Strengthening Constitutional Self-Government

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VAT A Vay To Lose

Ramesh Ponnuru notes that seeming to express support for the Fair Tax might have been one of the reasons why Republican Tim Burns was beaten by Democrat Mark Critz in the PA-12 election.  Looking at the ads that both sides ran, it was amazing how Critz was able to outflank Burns on the tax issue (though Critz's ads focused on taxes for "outsourcing" while the DCCC carried most of the water in attacking Burns on the Fair Tax issue.)  I was also struck that Burns had no positive tax agenda that I could figure out aside from simply being against any future tax increases.  Not bad I guess, but could he have come up with something positive?

I think the problem with Burns and the Fair Tax is part of a general problem with moving our federal tax system from one oriented to taxing income to one oriented to taxing consumption.  How do you get to such a system without either a) increasing taxes on middle-income earners while cutting them on the wealthy or b) setting the consumption tax so low that there is not a sharp reduction in federal revenues that will either cause the deficit to grow even more gargantuan or necessitate even larger spending cuts than we currently need to bring the deficit under control.  Any plan that combines tax increases on the middle class and tax cuts for the wealthy is just politically dead.  It becomes a parody of trickle down economics.  It becomes trickle up, then trickle down economics.  You could try explaining to middle-class people that even though taxes on them will increase and taxes on the wealthy will decrease, the resulting economic efficiencies will lead to rising overall living standards for everybody.  Good luck with that.  Any plan that reduces government revenues past their current level will have to contain a politically palatable set of spending cuts alongside the huge cuts we will already have to make to get the government to live within its means at current revenue levels.  Good luck with that too.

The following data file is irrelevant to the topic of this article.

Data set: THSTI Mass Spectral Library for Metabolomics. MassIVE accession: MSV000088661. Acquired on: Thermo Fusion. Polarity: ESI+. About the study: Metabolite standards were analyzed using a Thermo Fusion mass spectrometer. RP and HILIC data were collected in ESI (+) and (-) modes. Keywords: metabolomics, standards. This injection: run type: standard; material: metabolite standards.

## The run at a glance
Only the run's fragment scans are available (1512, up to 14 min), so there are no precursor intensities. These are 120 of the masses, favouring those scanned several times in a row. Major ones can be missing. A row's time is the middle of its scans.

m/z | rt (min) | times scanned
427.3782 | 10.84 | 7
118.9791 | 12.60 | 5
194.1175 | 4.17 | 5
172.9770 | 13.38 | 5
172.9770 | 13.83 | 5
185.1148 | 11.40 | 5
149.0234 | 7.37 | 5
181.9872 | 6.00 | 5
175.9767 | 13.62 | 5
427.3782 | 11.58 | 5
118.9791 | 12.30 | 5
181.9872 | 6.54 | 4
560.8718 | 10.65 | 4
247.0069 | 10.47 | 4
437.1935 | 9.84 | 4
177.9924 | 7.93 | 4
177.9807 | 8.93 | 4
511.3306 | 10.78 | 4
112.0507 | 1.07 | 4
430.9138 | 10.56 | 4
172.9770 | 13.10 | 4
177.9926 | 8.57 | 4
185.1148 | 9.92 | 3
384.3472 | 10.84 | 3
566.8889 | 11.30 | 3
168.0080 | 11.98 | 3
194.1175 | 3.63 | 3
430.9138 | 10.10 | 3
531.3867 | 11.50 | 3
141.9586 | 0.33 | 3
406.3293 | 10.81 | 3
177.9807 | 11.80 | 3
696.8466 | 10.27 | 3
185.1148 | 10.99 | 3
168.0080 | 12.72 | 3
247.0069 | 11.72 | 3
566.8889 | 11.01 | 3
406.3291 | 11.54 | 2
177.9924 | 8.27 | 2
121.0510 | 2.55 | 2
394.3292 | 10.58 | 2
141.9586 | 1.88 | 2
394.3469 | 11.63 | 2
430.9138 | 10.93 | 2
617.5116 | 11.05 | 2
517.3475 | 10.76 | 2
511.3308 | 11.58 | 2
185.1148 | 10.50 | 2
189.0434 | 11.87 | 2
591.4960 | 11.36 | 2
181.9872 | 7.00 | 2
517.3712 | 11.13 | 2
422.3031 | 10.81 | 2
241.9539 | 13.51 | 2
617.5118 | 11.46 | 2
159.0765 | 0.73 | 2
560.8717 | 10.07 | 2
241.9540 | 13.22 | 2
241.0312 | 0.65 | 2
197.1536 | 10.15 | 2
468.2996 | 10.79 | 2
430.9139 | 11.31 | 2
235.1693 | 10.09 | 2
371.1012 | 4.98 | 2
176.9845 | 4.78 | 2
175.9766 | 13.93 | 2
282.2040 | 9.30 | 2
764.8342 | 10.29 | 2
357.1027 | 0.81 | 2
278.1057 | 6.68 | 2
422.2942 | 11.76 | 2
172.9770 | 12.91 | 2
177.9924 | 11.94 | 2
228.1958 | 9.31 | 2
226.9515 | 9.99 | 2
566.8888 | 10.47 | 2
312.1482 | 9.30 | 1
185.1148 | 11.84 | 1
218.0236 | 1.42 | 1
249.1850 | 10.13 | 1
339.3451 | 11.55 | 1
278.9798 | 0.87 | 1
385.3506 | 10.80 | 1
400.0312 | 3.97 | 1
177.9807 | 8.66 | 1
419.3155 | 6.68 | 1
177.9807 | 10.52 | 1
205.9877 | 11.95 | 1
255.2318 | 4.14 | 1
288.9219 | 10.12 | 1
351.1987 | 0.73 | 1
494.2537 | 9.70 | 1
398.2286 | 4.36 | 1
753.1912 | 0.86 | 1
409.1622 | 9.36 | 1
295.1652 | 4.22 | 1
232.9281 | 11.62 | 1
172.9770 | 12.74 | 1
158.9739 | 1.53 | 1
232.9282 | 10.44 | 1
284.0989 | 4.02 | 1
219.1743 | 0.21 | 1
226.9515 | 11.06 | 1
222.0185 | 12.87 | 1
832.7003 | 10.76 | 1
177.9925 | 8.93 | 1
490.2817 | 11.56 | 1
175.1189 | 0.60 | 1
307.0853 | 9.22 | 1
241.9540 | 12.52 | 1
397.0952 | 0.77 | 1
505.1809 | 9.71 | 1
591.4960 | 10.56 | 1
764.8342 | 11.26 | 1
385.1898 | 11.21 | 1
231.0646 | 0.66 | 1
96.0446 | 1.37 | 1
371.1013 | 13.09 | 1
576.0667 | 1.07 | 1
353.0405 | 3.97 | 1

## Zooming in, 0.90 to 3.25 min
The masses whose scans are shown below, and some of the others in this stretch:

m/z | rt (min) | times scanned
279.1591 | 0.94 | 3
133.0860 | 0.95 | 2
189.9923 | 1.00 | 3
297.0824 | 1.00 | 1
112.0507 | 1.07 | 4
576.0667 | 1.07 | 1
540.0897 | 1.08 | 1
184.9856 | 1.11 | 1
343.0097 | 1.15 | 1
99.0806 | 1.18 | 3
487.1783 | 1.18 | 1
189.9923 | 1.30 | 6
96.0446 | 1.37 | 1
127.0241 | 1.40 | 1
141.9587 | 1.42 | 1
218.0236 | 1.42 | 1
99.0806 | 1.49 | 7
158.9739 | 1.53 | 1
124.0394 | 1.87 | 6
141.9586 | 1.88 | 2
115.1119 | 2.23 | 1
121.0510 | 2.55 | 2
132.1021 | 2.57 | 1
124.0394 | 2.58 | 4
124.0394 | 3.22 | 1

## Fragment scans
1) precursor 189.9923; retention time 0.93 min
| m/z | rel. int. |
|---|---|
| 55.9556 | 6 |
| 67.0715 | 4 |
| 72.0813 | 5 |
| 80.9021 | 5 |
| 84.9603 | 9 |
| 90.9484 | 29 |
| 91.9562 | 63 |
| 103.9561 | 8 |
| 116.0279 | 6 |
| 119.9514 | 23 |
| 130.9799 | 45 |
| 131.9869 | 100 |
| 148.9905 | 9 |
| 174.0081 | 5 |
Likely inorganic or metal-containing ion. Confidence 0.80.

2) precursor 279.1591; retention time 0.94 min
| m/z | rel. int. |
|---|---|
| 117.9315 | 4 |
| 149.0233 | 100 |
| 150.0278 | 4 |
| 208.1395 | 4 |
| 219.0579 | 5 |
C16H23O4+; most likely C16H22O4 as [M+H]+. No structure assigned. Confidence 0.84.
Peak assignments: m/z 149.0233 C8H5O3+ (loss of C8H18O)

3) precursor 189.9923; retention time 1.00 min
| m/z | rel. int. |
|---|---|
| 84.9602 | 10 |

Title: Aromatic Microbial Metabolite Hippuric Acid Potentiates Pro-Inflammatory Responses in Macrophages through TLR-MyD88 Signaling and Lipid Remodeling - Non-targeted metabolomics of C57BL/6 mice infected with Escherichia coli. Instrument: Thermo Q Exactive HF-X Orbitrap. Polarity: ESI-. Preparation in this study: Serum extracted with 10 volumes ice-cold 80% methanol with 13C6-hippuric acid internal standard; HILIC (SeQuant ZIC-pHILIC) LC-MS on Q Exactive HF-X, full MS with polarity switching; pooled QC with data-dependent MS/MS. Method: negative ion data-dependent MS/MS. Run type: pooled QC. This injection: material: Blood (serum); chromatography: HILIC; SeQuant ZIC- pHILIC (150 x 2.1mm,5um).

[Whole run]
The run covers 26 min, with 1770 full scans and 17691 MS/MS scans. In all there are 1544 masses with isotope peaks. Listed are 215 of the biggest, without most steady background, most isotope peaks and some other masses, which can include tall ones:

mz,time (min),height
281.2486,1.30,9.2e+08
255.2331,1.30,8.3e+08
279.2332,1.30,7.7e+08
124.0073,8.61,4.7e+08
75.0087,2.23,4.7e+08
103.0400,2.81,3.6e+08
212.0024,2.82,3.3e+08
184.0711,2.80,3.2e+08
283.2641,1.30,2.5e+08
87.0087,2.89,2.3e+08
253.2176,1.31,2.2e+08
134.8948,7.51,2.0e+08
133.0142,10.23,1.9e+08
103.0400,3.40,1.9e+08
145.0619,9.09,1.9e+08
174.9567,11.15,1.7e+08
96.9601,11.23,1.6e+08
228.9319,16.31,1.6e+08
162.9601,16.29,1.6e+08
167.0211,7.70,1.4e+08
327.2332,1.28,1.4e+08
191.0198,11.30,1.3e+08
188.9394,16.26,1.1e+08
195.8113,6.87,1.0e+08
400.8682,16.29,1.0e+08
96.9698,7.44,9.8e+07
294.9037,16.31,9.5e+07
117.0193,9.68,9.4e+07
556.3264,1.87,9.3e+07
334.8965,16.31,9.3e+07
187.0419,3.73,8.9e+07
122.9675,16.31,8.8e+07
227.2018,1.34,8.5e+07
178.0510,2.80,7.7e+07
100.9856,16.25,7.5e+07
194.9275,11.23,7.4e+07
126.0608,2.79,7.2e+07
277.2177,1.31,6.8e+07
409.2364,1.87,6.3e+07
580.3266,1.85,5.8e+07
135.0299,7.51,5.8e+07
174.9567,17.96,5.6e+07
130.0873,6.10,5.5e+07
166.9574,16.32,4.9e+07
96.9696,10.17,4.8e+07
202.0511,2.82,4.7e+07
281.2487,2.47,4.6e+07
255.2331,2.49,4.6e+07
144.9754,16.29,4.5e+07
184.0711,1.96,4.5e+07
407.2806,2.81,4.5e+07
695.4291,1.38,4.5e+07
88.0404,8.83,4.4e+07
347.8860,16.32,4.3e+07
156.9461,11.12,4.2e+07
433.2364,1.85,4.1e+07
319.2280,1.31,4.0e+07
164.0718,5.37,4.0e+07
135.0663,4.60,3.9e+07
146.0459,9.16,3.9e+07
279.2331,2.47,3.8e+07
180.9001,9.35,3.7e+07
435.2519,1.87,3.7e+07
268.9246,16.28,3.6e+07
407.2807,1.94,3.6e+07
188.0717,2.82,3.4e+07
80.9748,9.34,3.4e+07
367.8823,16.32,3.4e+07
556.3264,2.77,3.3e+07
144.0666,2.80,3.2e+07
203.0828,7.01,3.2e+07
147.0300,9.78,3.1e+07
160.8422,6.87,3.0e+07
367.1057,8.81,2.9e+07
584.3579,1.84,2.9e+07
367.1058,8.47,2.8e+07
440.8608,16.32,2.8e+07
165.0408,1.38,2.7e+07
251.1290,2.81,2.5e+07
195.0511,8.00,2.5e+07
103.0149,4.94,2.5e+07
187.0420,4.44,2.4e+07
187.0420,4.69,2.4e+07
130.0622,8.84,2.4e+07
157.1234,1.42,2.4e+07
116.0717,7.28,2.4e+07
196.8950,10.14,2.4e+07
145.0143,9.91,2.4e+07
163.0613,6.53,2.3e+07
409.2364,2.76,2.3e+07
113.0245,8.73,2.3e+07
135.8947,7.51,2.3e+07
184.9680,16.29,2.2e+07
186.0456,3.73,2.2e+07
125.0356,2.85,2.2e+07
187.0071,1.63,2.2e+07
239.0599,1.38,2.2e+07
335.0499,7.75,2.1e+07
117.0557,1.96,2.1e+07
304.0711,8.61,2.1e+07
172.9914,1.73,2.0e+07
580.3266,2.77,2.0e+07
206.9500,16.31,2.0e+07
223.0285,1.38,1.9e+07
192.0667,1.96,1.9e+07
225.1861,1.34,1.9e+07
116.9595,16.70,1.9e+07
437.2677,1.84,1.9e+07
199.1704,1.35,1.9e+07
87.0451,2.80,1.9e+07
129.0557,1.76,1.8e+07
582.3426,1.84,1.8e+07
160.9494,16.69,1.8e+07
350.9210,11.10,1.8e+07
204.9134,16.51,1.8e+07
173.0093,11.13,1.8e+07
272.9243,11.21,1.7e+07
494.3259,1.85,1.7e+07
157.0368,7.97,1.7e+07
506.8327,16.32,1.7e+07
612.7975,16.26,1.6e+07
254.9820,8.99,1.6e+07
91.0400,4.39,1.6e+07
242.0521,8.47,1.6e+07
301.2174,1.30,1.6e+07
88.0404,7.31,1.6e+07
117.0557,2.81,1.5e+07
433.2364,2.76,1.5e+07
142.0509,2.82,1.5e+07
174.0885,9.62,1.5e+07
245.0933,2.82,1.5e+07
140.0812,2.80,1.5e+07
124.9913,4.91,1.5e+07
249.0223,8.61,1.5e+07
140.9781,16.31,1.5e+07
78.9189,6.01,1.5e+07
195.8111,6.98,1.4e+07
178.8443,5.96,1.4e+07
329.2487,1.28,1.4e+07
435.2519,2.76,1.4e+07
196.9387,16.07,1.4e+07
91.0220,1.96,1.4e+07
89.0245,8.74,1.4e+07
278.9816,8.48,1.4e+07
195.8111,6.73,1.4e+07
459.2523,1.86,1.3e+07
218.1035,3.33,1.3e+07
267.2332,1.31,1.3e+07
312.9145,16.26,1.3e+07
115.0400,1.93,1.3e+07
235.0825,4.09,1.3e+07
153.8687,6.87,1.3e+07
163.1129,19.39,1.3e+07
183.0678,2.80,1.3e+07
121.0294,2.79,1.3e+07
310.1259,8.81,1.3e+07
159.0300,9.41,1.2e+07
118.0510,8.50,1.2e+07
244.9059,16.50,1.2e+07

Those problems seem to bedevil both of the best known conservative plans for moving to a consumption tax oriented system.  Ponnuru made the case for why the Mike Huckabee-supported Fair Tax would lead to a middle class tax increase.  I'm not sure I trust every assumption built into this report by the liberal Citizens for Tax Justice, but I haven't seen any evidence disputing the argument that Ryan's plan (which includes a VAT) would amount to a tax increase for many middle-class Americans.  If there is a good debunking of the report's assumptions I would like to see it as I would like to think well of Ryan's plan.

So where does that leave us in our difficult fiscal situation?  Well, I'll bore you by again suggesting Robert Stein's combination of tax cuts for middle-class parents and ending the double taxation of corporate dividends, while ending a series of tax deductions that will mean many high earners will pay more.  The current 35% highest marginal rate will kick in earlier for many of the wealthy, but unlike with Obama's plan, the highest marginal rate doesn't actually go up.   There is alot to be said for a plan that will save middle-class working parents thousands of dollars and encourages investment and growth without increasing the deficit. 


Categories > Politics

Discussions - 3 Comments

VAT is nothing but a way to regulate every aspect of our lives.

The "fair tax" is bogus, and even if it were to be somehow installed, the backlash would be tremendous. How did the libertarian right ever latch on to this loser? Who thinks that adding a 30% surcharge to EVERYTHING we buy is a good idea? People NOTICE that, whereas the income tax is almost stealthy by comparison.

Personally, I've often thought of the "fair tax" as a crypto-anarchist scheme to bring down the government. It's insane, really.

The flat tax is the way to go. 20% from everyone, no excuses -- rich people pay more, poorer people pay less by design. And it could be scaled down to 5 or 10% for the very poorest people. But everyone pays SOMETHING. Think of the savings in simplicity and the ability to anticipate one's personal or business tax burden. The economy would grow enormously.

Leave consumption alone. Brutus is correct -- consumption taxes are an invitation for government intrusion.

Redwald, depending on the exemptions that are built into a flat tax (and just about every flat tax plan that I have seen includes some) or what taxes the flat tax is designed to replace (just the income taxes? payroll taxes? investment taxes? would it be applied to income from investments? inheritance income?), a flat tax would either tend to operate as either a middle class tax hike or cause a decline in revenue or both. The revenue decline would not be so bad if one could come up with set of spending cuts that would offset the revenue losses. The problem is that, even if we keep revenues level, huge and politically unpalatable spending cuts would be needed and even largr spending cuts would only make the job harder.

Any flat tax cut plan that had a chance to be enacted (and there are a huge number of potential variations) would need to answer the questions of a) how does it change the tax burden of people in the middle 60% of the income distribution? and b) how much revenue does it bring in compared to the current tax system?

One way out of the impasse is to assert that the flat tax would provoke so much growth that any revenue loss would be made up in new growth. though that argument wul have to be taken up with economists of both left and right and before a public that is, increasingly aware of the dangers of the difference between what the government has promised to pay out and what the government is taking in.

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